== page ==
The savings arising from these measures are set out below. These savings are equivalent to the cost of not having achieved these measures.

When the programme was initially agreed in late 2010, the average interest rate on the €67.5 billion available to drawdown from the external sources was estimated by the EU Commission to be 5.82% on the basis of market rates at that time. The average life of the borrowing was initially set at 7.5 years.

In July 2011, the Euro Area Heads of State or Government (HOSG) agreed to reduce the cost of the European Financial Stability Facility (EFSF) loans, and similar reductions were subsequently agreed for the interest rates on the loans provided by the European Financial Stabilisation Mechanism (EFSM) and also by the three bilateral lenders (UK, Sweden and Denmark).  It is estimated that the interest rate reductions on the EU funding mechanisms and the bilateral loans are worth of the order of €9 billion over the initially envisaged 7½ year term of these loans.  As of end-December 2014 the all in euro equivalent cost of our EU IMF programme loans is estimated to have been 3.3%.

Also in 2011, the average maturity of the EFSM and the EFSF loans was extended to a planned 12.5 and 15 years respectively.

In April 2013, EU Finance Ministers agreed in principle to further extend the maximum weighted average maturities on our EFSF and EFSM loans by up to 7 years, over and above the extension agreed in 2011. This further maturity extension removes a refinancing requirement of some €20 billion for the Irish State in the years 2015 to 2022.  This extension of maturities has a number of significant benefits for Ireland, including smoothing our redemption profile, improving long term debt sustainability and it also has a positive impact on the cost of Exchequer borrowing through creating further downward pressure on our borrowing costs.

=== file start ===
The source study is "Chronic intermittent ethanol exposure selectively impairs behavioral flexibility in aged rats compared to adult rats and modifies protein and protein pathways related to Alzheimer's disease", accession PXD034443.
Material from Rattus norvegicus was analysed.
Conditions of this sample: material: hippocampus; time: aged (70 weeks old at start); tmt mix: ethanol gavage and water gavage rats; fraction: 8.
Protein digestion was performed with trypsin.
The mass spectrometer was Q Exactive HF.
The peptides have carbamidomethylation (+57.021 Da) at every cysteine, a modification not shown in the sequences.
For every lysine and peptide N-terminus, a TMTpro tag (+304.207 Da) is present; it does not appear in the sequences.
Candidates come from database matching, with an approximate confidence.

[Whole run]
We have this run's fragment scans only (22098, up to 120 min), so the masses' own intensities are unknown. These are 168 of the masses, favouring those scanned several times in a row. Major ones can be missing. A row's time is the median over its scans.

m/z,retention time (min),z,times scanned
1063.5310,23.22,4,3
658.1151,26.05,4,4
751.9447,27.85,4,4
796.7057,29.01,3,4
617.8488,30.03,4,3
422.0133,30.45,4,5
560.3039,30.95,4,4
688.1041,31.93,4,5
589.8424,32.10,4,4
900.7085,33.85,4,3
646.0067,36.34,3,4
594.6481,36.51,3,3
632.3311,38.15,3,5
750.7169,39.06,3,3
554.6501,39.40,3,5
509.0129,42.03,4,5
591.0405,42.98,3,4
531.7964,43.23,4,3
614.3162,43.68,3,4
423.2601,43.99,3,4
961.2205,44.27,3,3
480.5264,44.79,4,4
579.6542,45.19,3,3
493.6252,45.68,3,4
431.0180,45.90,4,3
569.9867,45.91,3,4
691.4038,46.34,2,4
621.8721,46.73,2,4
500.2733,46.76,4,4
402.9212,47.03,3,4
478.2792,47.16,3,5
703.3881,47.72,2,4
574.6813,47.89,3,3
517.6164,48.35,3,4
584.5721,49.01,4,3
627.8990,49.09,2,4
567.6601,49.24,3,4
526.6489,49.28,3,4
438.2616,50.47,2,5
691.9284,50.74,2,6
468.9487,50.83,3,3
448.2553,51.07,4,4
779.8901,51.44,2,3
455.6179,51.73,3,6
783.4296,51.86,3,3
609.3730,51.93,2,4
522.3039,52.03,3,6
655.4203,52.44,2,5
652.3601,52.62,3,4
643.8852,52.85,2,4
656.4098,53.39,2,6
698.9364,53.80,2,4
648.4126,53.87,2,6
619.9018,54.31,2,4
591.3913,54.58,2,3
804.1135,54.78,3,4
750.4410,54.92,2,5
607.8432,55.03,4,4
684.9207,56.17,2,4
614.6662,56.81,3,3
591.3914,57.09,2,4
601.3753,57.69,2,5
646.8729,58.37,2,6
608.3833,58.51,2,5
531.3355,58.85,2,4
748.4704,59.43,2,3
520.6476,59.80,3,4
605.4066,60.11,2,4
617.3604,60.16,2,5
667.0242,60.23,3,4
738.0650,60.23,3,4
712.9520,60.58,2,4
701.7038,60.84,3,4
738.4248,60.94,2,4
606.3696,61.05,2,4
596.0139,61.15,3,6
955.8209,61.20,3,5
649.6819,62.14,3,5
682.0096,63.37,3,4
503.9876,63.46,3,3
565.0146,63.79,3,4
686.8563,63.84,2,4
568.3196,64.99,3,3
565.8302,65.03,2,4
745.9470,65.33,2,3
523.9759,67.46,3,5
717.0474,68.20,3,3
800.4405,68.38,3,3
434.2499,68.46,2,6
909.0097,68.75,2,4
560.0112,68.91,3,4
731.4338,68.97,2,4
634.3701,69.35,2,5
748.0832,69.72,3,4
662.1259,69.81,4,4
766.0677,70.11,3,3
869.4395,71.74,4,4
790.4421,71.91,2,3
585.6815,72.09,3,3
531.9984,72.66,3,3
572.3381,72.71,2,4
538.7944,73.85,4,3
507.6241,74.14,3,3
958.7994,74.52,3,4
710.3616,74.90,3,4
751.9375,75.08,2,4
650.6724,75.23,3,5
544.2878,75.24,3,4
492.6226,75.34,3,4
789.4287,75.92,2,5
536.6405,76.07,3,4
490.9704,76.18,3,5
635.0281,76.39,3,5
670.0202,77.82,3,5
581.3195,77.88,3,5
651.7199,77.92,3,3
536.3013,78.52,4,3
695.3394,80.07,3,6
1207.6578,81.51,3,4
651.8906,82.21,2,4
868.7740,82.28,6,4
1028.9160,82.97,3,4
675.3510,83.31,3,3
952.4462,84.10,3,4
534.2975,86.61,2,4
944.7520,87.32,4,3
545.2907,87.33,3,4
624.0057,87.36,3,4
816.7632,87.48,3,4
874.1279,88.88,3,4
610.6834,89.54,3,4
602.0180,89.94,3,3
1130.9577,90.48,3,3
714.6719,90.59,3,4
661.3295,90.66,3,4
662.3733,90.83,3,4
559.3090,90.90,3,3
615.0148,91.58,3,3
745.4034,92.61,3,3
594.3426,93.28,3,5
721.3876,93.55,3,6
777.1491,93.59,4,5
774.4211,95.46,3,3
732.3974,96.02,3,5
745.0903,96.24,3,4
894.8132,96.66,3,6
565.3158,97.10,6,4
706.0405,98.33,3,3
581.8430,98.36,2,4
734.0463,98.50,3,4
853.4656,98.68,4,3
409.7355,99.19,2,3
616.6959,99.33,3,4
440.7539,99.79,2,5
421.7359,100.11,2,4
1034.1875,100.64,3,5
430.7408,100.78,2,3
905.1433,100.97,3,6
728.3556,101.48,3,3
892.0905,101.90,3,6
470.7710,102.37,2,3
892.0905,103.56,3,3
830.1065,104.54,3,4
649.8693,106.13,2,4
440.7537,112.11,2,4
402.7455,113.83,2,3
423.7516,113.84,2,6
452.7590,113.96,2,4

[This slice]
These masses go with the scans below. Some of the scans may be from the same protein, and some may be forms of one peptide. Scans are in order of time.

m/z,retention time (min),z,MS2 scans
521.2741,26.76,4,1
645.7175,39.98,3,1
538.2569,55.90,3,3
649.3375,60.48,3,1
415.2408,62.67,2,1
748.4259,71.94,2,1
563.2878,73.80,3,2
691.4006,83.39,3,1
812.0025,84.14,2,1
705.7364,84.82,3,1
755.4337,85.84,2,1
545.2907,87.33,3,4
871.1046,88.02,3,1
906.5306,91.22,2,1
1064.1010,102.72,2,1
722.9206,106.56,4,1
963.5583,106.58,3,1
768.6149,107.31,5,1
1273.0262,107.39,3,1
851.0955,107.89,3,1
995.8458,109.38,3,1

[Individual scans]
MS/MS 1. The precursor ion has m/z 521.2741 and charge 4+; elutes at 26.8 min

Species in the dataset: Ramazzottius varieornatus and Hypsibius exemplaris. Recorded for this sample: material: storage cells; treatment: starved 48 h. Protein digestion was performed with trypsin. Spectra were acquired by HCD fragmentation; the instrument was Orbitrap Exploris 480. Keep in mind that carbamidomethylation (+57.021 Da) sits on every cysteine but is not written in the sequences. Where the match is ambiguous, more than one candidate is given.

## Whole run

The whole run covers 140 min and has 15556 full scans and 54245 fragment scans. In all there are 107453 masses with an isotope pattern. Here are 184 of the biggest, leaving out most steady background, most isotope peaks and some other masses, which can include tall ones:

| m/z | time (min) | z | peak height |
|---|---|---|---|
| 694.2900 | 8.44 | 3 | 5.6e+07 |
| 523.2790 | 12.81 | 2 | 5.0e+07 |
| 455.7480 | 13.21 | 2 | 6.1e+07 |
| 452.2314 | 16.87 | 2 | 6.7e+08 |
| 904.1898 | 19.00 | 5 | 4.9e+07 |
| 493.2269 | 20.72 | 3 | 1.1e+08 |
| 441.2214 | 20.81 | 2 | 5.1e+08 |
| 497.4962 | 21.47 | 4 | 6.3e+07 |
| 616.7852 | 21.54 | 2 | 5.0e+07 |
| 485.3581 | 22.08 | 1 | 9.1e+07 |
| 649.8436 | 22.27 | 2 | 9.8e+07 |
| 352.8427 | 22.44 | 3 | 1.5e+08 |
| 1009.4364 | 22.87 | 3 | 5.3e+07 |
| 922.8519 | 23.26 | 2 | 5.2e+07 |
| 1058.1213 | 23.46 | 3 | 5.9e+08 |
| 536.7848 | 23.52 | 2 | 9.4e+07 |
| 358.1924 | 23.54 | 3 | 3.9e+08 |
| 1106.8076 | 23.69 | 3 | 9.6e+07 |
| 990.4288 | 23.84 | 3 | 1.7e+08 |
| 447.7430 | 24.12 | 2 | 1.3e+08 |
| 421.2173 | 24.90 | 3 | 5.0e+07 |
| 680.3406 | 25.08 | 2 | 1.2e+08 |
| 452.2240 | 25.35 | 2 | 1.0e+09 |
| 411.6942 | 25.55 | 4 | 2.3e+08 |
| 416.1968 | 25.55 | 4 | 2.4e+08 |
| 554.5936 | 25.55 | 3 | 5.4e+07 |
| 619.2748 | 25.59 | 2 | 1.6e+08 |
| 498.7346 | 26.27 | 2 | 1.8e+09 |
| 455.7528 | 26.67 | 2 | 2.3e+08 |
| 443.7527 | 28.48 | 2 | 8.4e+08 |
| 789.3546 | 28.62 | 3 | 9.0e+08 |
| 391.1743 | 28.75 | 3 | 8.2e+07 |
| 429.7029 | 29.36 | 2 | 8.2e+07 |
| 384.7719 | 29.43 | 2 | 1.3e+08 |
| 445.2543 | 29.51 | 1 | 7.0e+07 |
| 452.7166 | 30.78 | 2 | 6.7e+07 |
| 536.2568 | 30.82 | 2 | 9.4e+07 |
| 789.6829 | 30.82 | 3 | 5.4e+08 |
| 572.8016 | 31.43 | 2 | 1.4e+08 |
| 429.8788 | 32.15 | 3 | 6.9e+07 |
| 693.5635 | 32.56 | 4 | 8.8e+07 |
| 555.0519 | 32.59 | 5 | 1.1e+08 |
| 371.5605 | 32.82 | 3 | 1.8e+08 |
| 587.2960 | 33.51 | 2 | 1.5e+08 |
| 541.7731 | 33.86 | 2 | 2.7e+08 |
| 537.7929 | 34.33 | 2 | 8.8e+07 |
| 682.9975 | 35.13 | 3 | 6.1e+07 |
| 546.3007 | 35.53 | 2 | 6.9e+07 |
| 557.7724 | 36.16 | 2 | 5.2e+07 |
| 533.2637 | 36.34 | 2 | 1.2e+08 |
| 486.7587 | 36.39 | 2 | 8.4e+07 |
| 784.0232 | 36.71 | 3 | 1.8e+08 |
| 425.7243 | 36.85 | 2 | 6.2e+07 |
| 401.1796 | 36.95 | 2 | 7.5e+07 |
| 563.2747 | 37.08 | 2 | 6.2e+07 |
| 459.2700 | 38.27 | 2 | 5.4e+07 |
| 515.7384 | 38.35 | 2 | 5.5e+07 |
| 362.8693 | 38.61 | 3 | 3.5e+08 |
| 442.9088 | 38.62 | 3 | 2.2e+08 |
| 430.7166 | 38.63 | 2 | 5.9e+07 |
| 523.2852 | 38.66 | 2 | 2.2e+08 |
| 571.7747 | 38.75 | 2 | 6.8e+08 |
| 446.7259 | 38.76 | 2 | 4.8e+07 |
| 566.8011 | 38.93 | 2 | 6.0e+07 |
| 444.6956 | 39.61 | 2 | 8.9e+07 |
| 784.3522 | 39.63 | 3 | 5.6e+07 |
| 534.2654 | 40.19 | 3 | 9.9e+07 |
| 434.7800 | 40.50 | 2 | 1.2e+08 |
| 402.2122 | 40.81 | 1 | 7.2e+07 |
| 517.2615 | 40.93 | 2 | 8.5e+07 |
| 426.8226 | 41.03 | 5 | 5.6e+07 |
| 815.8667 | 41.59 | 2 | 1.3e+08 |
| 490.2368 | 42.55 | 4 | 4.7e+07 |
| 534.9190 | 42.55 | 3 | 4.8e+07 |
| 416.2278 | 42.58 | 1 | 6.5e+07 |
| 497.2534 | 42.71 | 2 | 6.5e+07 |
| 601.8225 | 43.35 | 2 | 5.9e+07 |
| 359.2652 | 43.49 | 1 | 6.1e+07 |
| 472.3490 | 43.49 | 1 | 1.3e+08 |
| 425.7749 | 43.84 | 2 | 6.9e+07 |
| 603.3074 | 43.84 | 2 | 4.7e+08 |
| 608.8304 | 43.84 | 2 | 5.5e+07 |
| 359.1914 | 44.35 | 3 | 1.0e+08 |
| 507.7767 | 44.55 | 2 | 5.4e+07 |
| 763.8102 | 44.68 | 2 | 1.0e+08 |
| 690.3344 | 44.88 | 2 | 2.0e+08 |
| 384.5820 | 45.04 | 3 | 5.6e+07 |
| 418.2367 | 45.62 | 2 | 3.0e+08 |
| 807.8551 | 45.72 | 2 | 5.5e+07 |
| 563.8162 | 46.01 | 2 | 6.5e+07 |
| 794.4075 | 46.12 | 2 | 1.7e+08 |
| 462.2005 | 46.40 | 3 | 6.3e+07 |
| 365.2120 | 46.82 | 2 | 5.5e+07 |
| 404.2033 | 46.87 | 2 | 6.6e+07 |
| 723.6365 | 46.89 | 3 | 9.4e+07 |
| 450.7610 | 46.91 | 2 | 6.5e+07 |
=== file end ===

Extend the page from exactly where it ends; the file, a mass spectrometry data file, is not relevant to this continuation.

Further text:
While not part of the EU-IMF Programme, it is also worth mentioning that in February 2013, the Irish Government replaced the Promissory Notes issued to IBRC with a series of longer term, non-amortising floating rate Government bonds. This has resulted in significant benefits to the State, including increasing the weighted average life from c.7-8 years for the Promissory Notes to c.34-35 years for the floating rate notes.

The most recent initiative we have undertaken is the early repayment of up to €18.3 billion of our IMF loans.

Following completion of all necessary approval procedures by our EU and bilateral lenders in November 2014, Ireland repaid the first €9 billion tranche to the IMF over two dates in December 2014. The €9 billion repayment represents almost 40% of Ireland’s IMF loan facility.

This repayment transaction is estimated to reduce the interest bill by approximately €750 million over the lifetime of the loans.

By reducing the interest bill on the national debt we reduce the amount of resources that go towards servicing the debt.  This frees up resources for investment in activities that will grow the economy, create jobs and opportunities. This has knock on benefits across the economy and can lower the cost of debt for businesses and families.

Further early repayments of up to €9.3 billion are planned. .

Total estimated interest savings in excess of €1.5 billion are expected to be achieved when the early repayment to the IMF is completed. The actual interest savings will depend on a range of factors including the timing of, and interest rate on the bonds issued as well as the timing and volume of early repayments to the IMF.

Posted under Economic, Finance, Parliamentary Questions